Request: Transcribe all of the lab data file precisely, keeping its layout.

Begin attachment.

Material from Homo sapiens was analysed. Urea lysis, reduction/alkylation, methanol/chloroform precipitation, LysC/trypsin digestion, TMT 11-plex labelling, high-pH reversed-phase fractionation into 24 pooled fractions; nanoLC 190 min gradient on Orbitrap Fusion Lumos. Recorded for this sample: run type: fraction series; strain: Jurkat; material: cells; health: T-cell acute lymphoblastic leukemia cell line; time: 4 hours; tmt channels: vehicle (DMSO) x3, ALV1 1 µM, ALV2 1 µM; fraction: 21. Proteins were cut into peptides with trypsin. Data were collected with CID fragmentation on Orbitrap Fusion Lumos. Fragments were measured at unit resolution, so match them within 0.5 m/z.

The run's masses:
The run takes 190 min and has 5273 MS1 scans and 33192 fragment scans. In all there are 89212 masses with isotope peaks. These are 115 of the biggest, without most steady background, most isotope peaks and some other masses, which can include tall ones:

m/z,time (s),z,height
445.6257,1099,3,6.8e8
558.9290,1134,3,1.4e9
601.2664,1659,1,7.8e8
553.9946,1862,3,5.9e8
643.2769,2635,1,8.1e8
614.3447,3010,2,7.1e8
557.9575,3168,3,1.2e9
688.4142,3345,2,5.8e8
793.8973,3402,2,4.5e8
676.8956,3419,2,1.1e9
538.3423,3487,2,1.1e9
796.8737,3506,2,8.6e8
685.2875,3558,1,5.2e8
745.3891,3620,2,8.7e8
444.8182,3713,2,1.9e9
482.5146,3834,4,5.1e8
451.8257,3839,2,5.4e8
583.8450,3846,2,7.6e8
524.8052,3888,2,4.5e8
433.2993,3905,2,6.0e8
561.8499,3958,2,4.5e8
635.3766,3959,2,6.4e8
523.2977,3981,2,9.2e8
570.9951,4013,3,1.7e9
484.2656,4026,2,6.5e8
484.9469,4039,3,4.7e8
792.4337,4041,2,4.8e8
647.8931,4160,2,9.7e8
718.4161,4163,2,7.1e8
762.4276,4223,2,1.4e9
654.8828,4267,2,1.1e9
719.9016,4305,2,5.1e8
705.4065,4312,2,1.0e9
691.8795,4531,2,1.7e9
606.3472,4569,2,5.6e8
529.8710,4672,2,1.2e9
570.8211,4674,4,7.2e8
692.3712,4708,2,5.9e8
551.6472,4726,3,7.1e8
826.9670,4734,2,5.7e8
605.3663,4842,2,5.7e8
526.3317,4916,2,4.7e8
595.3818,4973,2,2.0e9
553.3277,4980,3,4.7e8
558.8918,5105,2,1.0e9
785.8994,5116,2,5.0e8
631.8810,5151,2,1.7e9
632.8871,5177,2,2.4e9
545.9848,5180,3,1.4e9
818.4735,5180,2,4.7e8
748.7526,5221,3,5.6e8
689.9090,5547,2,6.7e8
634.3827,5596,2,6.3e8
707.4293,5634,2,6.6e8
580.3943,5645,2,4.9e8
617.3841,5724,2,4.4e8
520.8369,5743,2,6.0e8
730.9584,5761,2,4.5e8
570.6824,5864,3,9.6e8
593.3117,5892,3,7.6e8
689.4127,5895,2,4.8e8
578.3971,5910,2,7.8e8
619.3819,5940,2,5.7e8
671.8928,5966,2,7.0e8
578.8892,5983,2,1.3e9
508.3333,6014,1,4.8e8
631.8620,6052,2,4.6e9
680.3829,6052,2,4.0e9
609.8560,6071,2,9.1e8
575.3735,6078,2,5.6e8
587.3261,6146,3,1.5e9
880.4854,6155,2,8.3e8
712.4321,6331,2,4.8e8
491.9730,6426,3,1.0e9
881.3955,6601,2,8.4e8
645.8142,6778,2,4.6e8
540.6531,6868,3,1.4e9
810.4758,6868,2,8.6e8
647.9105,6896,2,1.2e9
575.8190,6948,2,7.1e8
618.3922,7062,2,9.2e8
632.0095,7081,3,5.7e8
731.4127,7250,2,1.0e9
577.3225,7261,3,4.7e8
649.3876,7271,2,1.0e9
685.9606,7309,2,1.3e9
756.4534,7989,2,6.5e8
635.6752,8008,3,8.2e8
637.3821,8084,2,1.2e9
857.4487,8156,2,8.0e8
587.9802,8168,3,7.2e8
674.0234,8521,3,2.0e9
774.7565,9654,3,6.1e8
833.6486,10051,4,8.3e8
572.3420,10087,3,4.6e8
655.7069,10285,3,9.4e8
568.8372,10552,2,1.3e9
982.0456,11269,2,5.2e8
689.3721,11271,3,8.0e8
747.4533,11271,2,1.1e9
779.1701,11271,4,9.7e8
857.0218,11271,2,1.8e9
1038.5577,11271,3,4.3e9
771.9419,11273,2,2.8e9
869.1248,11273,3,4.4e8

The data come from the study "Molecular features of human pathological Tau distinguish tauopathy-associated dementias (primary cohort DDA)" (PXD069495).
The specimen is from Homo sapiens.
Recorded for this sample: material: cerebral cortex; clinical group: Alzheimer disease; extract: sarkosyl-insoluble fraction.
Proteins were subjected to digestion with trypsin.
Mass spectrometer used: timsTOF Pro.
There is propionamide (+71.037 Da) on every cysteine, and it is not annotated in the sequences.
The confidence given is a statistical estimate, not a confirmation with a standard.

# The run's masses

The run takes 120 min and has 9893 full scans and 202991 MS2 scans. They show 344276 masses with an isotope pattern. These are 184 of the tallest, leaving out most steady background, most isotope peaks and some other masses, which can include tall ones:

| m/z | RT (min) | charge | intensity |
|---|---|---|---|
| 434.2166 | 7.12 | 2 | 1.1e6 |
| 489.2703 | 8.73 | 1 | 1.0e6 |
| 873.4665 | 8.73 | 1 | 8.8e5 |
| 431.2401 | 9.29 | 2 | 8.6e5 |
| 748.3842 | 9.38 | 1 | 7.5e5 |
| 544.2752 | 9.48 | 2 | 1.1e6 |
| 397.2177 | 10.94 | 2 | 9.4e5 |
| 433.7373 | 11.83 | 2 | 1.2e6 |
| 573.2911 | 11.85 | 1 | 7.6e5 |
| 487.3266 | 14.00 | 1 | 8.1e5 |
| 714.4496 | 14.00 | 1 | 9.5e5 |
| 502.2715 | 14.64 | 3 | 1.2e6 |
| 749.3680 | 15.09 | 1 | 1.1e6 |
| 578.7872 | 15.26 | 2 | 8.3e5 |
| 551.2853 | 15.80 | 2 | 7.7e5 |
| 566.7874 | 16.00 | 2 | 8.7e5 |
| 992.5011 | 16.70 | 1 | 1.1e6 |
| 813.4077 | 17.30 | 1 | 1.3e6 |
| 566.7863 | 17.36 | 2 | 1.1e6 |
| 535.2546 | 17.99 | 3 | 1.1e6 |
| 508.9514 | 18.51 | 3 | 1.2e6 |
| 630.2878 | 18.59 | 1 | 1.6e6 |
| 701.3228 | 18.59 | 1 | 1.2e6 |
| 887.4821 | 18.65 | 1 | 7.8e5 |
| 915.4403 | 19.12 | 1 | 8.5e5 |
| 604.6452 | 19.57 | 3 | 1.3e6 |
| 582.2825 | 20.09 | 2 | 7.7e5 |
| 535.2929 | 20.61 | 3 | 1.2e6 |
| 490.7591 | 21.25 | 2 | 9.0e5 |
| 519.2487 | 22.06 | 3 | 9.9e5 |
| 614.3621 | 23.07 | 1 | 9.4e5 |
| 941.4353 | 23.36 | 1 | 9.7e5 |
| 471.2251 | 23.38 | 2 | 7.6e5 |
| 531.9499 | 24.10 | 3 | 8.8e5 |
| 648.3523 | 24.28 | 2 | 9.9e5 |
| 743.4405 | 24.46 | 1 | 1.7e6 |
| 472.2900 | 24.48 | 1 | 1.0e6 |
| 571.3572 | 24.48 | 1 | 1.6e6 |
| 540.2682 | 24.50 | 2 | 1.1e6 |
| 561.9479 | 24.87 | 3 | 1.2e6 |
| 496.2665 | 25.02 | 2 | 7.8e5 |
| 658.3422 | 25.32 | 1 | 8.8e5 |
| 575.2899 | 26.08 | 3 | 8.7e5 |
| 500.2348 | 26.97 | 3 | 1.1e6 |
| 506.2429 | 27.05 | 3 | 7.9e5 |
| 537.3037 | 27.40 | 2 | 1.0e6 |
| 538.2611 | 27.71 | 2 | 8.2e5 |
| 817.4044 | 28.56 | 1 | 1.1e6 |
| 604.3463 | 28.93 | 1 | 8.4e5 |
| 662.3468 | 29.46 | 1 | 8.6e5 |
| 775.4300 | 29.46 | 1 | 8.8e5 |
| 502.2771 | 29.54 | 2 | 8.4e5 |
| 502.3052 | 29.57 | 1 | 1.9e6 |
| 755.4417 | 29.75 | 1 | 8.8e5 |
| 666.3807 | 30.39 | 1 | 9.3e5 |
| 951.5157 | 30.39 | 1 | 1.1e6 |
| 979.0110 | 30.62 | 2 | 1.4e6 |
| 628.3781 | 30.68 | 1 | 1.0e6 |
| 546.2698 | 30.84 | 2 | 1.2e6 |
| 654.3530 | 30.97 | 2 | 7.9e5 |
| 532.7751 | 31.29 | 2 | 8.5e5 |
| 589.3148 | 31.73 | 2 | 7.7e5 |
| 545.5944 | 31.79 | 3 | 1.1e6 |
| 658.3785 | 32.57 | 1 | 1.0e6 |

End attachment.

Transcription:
Material from Homo sapiens was analysed. Urea lysis, reduction/alkylation, methanol/chloroform precipitation, LysC/trypsin digestion, TMT 11-plex labelling, high-pH reversed-phase fractionation into 24 pooled fractions; nanoLC 190 min gradient on Orbitrap Fusion Lumos. Recorded for this sample: run type: fraction series; strain: Jurkat; material: cells; health: T-cell acute lymphoblastic leukemia cell line; time: 4 hours; tmt channels: vehicle (DMSO) x3, ALV1 1 µM, ALV2 1 µM; fraction: 21. Proteins were cut into peptides with trypsin. Data were collected with CID fragmentation on Orbitrap Fusion Lumos. Fragments were measured at unit resolution, so match them within 0.5 m/z.

The run's masses:
The run takes 190 min and has 5273 MS1 scans and 33192 fragment scans. In all there are 89212 masses with isotope peaks. These are 115 of the biggest, without most steady background, most isotope peaks and some other masses, which can include tall ones:

m/z,time (s),z,height
445.6257,1099,3,6.8e8
558.9290,1134,3,1.4e9
601.2664,1659,1,7.8e8
553.9946,1862,3,5.9e8
643.2769,2635,1,8.1e8
614.3447,3010,2,7.1e8
557.9575,3168,3,1.2e9
688.4142,3345,2,5.8e8
793.8973,3402,2,4.5e8
676.8956,3419,2,1.1e9
538.3423,3487,2,1.1e9
796.8737,3506,2,8.6e8
685.2875,3558,1,5.2e8
745.3891,3620,2,8.7e8
444.8182,3713,2,1.9e9
482.5146,3834,4,5.1e8
451.8257,3839,2,5.4e8
583.8450,3846,2,7.6e8
524.8052,3888,2,4.5e8
433.2993,3905,2,6.0e8
561.8499,3958,2,4.5e8
635.3766,3959,2,6.4e8
523.2977,3981,2,9.2e8
570.9951,4013,3,1.7e9
484.2656,4026,2,6.5e8
484.9469,4039,3,4.7e8
792.4337,4041,2,4.8e8
647.8931,4160,2,9.7e8
718.4161,4163,2,7.1e8
762.4276,4223,2,1.4e9
654.8828,4267,2,1.1e9
719.9016,4305,2,5.1e8
705.4065,4312,2,1.0e9
691.8795,4531,2,1.7e9
606.3472,4569,2,5.6e8
529.8710,4672,2,1.2e9
570.8211,4674,4,7.2e8
692.3712,4708,2,5.9e8
551.6472,4726,3,7.1e8
826.9670,4734,2,5.7e8
605.3663,4842,2,5.7e8
526.3317,4916,2,4.7e8
595.3818,4973,2,2.0e9
553.3277,4980,3,4.7e8
558.8918,5105,2,1.0e9
785.8994,5116,2,5.0e8
631.8810,5151,2,1.7e9
632.8871,5177,2,2.4e9
545.9848,5180,3,1.4e9
818.4735,5180,2,4.7e8
748.7526,5221,3,5.6e8
689.9090,5547,2,6.7e8
634.3827,5596,2,6.3e8
707.4293,5634,2,6.6e8
580.3943,5645,2,4.9e8
617.3841,5724,2,4.4e8
520.8369,5743,2,6.0e8
730.9584,5761,2,4.5e8
570.6824,5864,3,9.6e8
593.3117,5892,3,7.6e8
689.4127,5895,2,4.8e8
578.3971,5910,2,7.8e8
619.3819,5940,2,5.7e8
671.8928,5966,2,7.0e8
578.8892,5983,2,1.3e9
508.3333,6014,1,4.8e8
631.8620,6052,2,4.6e9
680.3829,6052,2,4.0e9
609.8560,6071,2,9.1e8
575.3735,6078,2,5.6e8
587.3261,6146,3,1.5e9
880.4854,6155,2,8.3e8
712.4321,6331,2,4.8e8
491.9730,6426,3,1.0e9
881.3955,6601,2,8.4e8
645.8142,6778,2,4.6e8
540.6531,6868,3,1.4e9
810.4758,6868,2,8.6e8
647.9105,6896,2,1.2e9
575.8190,6948,2,7.1e8
618.3922,7062,2,9.2e8
632.0095,7081,3,5.7e8
731.4127,7250,2,1.0e9
577.3225,7261,3,4.7e8
649.3876,7271,2,1.0e9
685.9606,7309,2,1.3e9
756.4534,7989,2,6.5e8
635.6752,8008,3,8.2e8
637.3821,8084,2,1.2e9
857.4487,8156,2,8.0e8
587.9802,8168,3,7.2e8
674.0234,8521,3,2.0e9
774.7565,9654,3,6.1e8
833.6486,10051,4,8.3e8
572.3420,10087,3,4.6e8
655.7069,10285,3,9.4e8
568.8372,10552,2,1.3e9
982.0456,11269,2,5.2e8
689.3721,11271,3,8.0e8
747.4533,11271,2,1.1e9
779.1701,11271,4,9.7e8
857.0218,11271,2,1.8e9
1038.5577,11271,3,4.3e9
771.9419,11273,2,2.8e9
869.1248,11273,3,4.4e8

The data come from the study "Molecular features of human pathological Tau distinguish tauopathy-associated dementias (primary cohort DDA)" (PXD069495).
The specimen is from Homo sapiens.
Recorded for this sample: material: cerebral cortex; clinical group: Alzheimer disease; extract: sarkosyl-insoluble fraction.
Proteins were subjected to digestion with trypsin.
Mass spectrometer used: timsTOF Pro.
There is propionamide (+71.037 Da) on every cysteine, and it is not annotated in the sequences.
The confidence given is a statistical estimate, not a confirmation with a standard.

# The run's masses

The run takes 120 min and has 9893 full scans and 202991 MS2 scans. They show 344276 masses with an isotope pattern. These are 184 of the tallest, leaving out most steady background, most isotope peaks and some other masses, which can include tall ones:

| m/z | RT (min) | charge | intensity |
|---|---|---|---|
| 434.2166 | 7.12 | 2 | 1.1e6 |
| 489.2703 | 8.73 | 1 | 1.0e6 |
| 873.4665 | 8.73 | 1 | 8.8e5 |
| 431.2401 | 9.29 | 2 | 8.6e5 |
| 748.3842 | 9.38 | 1 | 7.5e5 |
| 544.2752 | 9.48 | 2 | 1.1e6 |
| 397.2177 | 10.94 | 2 | 9.4e5 |
| 433.7373 | 11.83 | 2 | 1.2e6 |
| 573.2911 | 11.85 | 1 | 7.6e5 |
| 487.3266 | 14.00 | 1 | 8.1e5 |
| 714.4496 | 14.00 | 1 | 9.5e5 |
| 502.2715 | 14.64 | 3 | 1.2e6 |
| 749.3680 | 15.09 | 1 | 1.1e6 |
| 578.7872 | 15.26 | 2 | 8.3e5 |
| 551.2853 | 15.80 | 2 | 7.7e5 |
| 566.7874 | 16.00 | 2 | 8.7e5 |
| 992.5011 | 16.70 | 1 | 1.1e6 |
| 813.4077 | 17.30 | 1 | 1.3e6 |
| 566.7863 | 17.36 | 2 | 1.1e6 |
| 535.2546 | 17.99 | 3 | 1.1e6 |
| 508.9514 | 18.51 | 3 | 1.2e6 |
| 630.2878 | 18.59 | 1 | 1.6e6 |
| 701.3228 | 18.59 | 1 | 1.2e6 |
| 887.4821 | 18.65 | 1 | 7.8e5 |
| 915.4403 | 19.12 | 1 | 8.5e5 |
| 604.6452 | 19.57 | 3 | 1.3e6 |
| 582.2825 | 20.09 | 2 | 7.7e5 |
| 535.2929 | 20.61 | 3 | 1.2e6 |
| 490.7591 | 21.25 | 2 | 9.0e5 |
| 519.2487 | 22.06 | 3 | 9.9e5 |
| 614.3621 | 23.07 | 1 | 9.4e5 |
| 941.4353 | 23.36 | 1 | 9.7e5 |
| 471.2251 | 23.38 | 2 | 7.6e5 |
| 531.9499 | 24.10 | 3 | 8.8e5 |
| 648.3523 | 24.28 | 2 | 9.9e5 |
| 743.4405 | 24.46 | 1 | 1.7e6 |
| 472.2900 | 24.48 | 1 | 1.0e6 |
| 571.3572 | 24.48 | 1 | 1.6e6 |
| 540.2682 | 24.50 | 2 | 1.1e6 |
| 561.9479 | 24.87 | 3 | 1.2e6 |
| 496.2665 | 25.02 | 2 | 7.8e5 |
| 658.3422 | 25.32 | 1 | 8.8e5 |
| 575.2899 | 26.08 | 3 | 8.7e5 |
| 500.2348 | 26.97 | 3 | 1.1e6 |
| 506.2429 | 27.05 | 3 | 7.9e5 |
| 537.3037 | 27.40 | 2 | 1.0e6 |
| 538.2611 | 27.71 | 2 | 8.2e5 |
| 817.4044 | 28.56 | 1 | 1.1e6 |
| 604.3463 | 28.93 | 1 | 8.4e5 |
| 662.3468 | 29.46 | 1 | 8.6e5 |
| 775.4300 | 29.46 | 1 | 8.8e5 |
| 502.2771 | 29.54 | 2 | 8.4e5 |
| 502.3052 | 29.57 | 1 | 1.9e6 |
| 755.4417 | 29.75 | 1 | 8.8e5 |
| 666.3807 | 30.39 | 1 | 9.3e5 |
| 951.5157 | 30.39 | 1 | 1.1e6 |
| 979.0110 | 30.62 | 2 | 1.4e6 |
| 628.3781 | 30.68 | 1 | 1.0e6 |
| 546.2698 | 30.84 | 2 | 1.2e6 |
| 654.3530 | 30.97 | 2 | 7.9e5 |
| 532.7751 | 31.29 | 2 | 8.5e5 |
| 589.3148 | 31.73 | 2 | 7.7e5 |
| 545.5944 | 31.79 | 3 | 1.1e6 |
| 658.3785 | 32.57 | 1 | 1.0e6 |